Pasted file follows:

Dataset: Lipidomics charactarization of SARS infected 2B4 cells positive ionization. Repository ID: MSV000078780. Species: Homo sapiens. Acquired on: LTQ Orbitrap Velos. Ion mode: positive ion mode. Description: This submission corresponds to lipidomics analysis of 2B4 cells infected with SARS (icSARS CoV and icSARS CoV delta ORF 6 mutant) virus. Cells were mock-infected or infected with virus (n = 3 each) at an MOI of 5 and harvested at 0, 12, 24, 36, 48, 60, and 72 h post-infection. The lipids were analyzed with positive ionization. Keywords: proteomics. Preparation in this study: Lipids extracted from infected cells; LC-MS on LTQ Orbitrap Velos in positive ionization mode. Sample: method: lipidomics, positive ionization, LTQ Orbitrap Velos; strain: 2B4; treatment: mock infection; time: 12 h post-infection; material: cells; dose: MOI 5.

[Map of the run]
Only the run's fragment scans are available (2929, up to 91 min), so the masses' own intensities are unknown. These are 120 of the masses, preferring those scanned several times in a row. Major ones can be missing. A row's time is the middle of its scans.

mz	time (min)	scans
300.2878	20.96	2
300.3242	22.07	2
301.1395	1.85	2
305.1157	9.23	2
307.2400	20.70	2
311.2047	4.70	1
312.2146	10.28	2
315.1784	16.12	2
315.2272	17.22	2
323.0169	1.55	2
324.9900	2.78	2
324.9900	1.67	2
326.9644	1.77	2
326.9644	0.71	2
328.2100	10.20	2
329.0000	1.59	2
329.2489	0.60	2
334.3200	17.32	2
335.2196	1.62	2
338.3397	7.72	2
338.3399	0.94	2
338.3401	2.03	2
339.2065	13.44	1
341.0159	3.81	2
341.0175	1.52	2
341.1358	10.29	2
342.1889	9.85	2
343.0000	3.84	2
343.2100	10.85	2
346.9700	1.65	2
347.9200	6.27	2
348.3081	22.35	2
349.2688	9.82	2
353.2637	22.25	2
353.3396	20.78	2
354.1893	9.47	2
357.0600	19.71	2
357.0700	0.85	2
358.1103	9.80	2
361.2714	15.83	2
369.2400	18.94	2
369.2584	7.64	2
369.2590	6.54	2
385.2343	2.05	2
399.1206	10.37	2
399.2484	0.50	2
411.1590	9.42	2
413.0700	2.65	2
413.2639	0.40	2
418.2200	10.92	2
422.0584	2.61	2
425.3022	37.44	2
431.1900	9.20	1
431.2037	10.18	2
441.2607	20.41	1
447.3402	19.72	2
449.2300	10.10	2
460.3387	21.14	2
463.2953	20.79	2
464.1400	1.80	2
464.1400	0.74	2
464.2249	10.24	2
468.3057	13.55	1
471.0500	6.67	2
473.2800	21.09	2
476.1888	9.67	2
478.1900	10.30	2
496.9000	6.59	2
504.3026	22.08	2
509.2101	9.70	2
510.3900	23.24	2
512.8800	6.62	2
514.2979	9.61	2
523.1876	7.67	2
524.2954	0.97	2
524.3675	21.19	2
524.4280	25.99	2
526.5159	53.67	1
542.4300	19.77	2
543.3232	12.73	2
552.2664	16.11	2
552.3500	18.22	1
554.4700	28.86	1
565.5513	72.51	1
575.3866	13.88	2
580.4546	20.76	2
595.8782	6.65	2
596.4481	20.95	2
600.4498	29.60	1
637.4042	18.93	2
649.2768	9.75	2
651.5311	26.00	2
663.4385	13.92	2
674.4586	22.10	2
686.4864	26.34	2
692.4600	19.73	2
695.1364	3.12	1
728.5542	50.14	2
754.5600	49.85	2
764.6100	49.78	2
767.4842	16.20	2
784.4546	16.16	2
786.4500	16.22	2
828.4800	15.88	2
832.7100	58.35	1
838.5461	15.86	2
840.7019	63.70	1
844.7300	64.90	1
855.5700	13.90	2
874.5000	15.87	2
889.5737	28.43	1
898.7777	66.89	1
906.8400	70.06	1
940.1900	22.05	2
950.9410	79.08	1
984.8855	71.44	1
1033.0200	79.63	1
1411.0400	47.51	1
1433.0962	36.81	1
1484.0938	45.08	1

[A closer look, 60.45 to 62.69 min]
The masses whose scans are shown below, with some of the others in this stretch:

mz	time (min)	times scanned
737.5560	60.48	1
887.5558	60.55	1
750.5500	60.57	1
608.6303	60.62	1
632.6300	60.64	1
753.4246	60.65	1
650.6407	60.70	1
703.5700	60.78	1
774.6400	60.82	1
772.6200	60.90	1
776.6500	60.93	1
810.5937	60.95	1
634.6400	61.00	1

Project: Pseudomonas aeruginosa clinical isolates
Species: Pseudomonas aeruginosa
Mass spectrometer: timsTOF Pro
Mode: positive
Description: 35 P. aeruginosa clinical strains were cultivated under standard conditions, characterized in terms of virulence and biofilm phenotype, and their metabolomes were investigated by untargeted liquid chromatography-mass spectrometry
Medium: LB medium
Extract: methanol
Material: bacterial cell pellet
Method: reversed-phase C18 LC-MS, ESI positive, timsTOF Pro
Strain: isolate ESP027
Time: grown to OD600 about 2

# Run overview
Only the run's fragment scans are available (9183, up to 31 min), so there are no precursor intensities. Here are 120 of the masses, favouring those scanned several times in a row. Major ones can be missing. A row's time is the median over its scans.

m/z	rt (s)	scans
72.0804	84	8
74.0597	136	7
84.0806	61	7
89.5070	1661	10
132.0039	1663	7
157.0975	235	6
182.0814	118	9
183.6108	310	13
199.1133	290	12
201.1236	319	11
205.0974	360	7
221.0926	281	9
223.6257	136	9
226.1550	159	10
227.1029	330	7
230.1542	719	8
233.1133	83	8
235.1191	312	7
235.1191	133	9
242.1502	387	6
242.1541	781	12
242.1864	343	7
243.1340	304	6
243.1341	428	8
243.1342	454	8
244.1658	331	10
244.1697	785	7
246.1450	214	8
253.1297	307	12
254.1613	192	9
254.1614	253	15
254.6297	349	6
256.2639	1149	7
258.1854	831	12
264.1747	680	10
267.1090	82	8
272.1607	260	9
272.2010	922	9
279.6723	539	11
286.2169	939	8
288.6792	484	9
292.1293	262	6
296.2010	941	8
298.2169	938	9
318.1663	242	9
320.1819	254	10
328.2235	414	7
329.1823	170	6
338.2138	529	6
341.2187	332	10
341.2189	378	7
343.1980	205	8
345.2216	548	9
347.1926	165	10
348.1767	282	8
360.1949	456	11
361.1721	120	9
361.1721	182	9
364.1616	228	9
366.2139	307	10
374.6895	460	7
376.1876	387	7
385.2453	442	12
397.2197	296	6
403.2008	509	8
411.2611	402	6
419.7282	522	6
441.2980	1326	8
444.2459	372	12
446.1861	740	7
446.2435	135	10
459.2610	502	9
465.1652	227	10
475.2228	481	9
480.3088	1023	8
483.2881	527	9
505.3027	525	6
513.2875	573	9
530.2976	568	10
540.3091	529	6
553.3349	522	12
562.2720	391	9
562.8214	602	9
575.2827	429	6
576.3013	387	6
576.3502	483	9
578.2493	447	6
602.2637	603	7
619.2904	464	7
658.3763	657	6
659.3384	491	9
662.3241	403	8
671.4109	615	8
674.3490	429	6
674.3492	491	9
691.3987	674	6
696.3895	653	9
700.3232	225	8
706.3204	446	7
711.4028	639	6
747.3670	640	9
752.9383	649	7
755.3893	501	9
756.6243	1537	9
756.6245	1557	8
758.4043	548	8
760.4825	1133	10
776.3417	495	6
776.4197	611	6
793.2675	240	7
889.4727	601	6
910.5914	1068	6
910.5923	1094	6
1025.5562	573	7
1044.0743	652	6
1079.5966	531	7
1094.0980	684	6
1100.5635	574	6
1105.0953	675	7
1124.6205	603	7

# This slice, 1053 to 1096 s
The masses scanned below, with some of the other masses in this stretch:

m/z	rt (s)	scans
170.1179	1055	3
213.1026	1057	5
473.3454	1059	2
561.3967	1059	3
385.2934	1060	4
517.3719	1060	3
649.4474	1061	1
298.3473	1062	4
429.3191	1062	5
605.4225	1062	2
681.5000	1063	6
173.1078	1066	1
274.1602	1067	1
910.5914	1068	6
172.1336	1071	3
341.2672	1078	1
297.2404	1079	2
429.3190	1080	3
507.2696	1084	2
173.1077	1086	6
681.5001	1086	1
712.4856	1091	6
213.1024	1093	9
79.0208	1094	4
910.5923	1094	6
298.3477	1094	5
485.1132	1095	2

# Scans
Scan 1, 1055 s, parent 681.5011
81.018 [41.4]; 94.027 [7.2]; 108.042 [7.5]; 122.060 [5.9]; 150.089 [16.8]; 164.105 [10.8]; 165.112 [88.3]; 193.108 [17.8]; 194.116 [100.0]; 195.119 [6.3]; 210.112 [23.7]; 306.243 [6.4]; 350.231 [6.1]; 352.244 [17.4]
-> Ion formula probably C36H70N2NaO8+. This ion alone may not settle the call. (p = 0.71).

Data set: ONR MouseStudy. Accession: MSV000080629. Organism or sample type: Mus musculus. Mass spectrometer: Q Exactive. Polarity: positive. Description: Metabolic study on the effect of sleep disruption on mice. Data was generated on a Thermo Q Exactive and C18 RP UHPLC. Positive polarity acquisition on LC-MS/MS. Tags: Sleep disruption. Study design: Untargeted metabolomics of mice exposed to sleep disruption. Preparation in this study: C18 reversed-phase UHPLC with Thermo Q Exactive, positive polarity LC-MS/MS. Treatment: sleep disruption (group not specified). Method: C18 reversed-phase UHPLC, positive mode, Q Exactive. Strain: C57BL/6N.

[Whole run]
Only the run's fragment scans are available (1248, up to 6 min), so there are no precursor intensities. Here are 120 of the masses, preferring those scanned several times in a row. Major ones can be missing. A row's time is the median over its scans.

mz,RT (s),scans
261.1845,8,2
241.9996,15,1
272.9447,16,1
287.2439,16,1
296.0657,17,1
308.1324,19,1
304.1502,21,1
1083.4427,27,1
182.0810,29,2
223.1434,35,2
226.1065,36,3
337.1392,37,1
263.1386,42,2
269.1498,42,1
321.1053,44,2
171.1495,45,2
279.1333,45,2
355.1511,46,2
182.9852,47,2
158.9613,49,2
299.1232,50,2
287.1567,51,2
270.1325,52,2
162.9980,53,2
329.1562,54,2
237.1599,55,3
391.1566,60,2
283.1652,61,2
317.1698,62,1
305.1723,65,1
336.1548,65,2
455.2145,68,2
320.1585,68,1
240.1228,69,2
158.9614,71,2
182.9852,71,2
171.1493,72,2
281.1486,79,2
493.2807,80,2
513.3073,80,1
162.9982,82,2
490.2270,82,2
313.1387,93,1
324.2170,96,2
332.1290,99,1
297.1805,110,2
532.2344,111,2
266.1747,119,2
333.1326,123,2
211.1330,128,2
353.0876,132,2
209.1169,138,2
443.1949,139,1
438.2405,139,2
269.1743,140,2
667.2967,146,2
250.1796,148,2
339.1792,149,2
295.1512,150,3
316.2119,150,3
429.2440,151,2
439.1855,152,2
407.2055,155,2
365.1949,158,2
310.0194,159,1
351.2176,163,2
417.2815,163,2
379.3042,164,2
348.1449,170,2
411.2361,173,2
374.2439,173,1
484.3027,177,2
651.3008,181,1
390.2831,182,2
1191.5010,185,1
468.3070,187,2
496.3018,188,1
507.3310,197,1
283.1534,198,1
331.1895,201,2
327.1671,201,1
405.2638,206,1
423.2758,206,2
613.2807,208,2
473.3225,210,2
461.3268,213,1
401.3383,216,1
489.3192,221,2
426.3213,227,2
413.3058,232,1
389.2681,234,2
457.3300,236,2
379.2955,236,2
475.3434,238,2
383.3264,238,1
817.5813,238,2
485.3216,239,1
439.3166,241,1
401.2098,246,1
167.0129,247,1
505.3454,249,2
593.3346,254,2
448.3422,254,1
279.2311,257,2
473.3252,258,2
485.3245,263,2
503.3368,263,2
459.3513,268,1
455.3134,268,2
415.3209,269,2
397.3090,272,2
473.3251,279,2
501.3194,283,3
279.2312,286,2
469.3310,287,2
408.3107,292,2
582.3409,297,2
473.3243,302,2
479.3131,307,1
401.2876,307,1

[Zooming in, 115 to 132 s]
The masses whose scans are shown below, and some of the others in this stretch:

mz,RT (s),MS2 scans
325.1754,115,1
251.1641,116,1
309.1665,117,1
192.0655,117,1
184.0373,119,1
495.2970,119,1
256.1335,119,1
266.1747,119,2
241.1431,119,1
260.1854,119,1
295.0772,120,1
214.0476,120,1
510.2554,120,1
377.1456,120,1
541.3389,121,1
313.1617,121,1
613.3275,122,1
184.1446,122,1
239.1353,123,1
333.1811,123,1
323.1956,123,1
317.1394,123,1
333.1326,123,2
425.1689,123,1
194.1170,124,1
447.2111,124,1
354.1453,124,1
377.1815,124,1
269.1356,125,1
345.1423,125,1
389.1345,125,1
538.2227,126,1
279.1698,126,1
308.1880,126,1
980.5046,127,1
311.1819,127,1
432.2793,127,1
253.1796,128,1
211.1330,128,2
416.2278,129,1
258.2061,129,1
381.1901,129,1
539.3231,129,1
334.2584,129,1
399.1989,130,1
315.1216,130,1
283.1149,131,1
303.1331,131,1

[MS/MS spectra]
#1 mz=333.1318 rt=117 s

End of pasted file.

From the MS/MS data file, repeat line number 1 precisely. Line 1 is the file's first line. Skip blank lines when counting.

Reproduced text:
Dataset: Lipidomics charactarization of SARS infected 2B4 cells positive ionization. Repository ID: MSV000078780. Species: Homo sapiens. Acquired on: LTQ Orbitrap Velos. Ion mode: positive ion mode. Description: This submission corresponds to lipidomics analysis of 2B4 cells infected with SARS (icSARS CoV and icSARS CoV delta ORF 6 mutant) virus. Cells were mock-infected or infected with virus (n = 3 each) at an MOI of 5 and harvested at 0, 12, 24, 36, 48, 60, and 72 h post-infection. The lipids were analyzed with positive ionization. Keywords: proteomics. Preparation in this study: Lipids extracted from infected cells; LC-MS on LTQ Orbitrap Velos in positive ionization mode. Sample: method: lipidomics, positive ionization, LTQ Orbitrap Velos; strain: 2B4; treatment: mock infection; time: 12 h post-infection; material: cells; dose: MOI 5.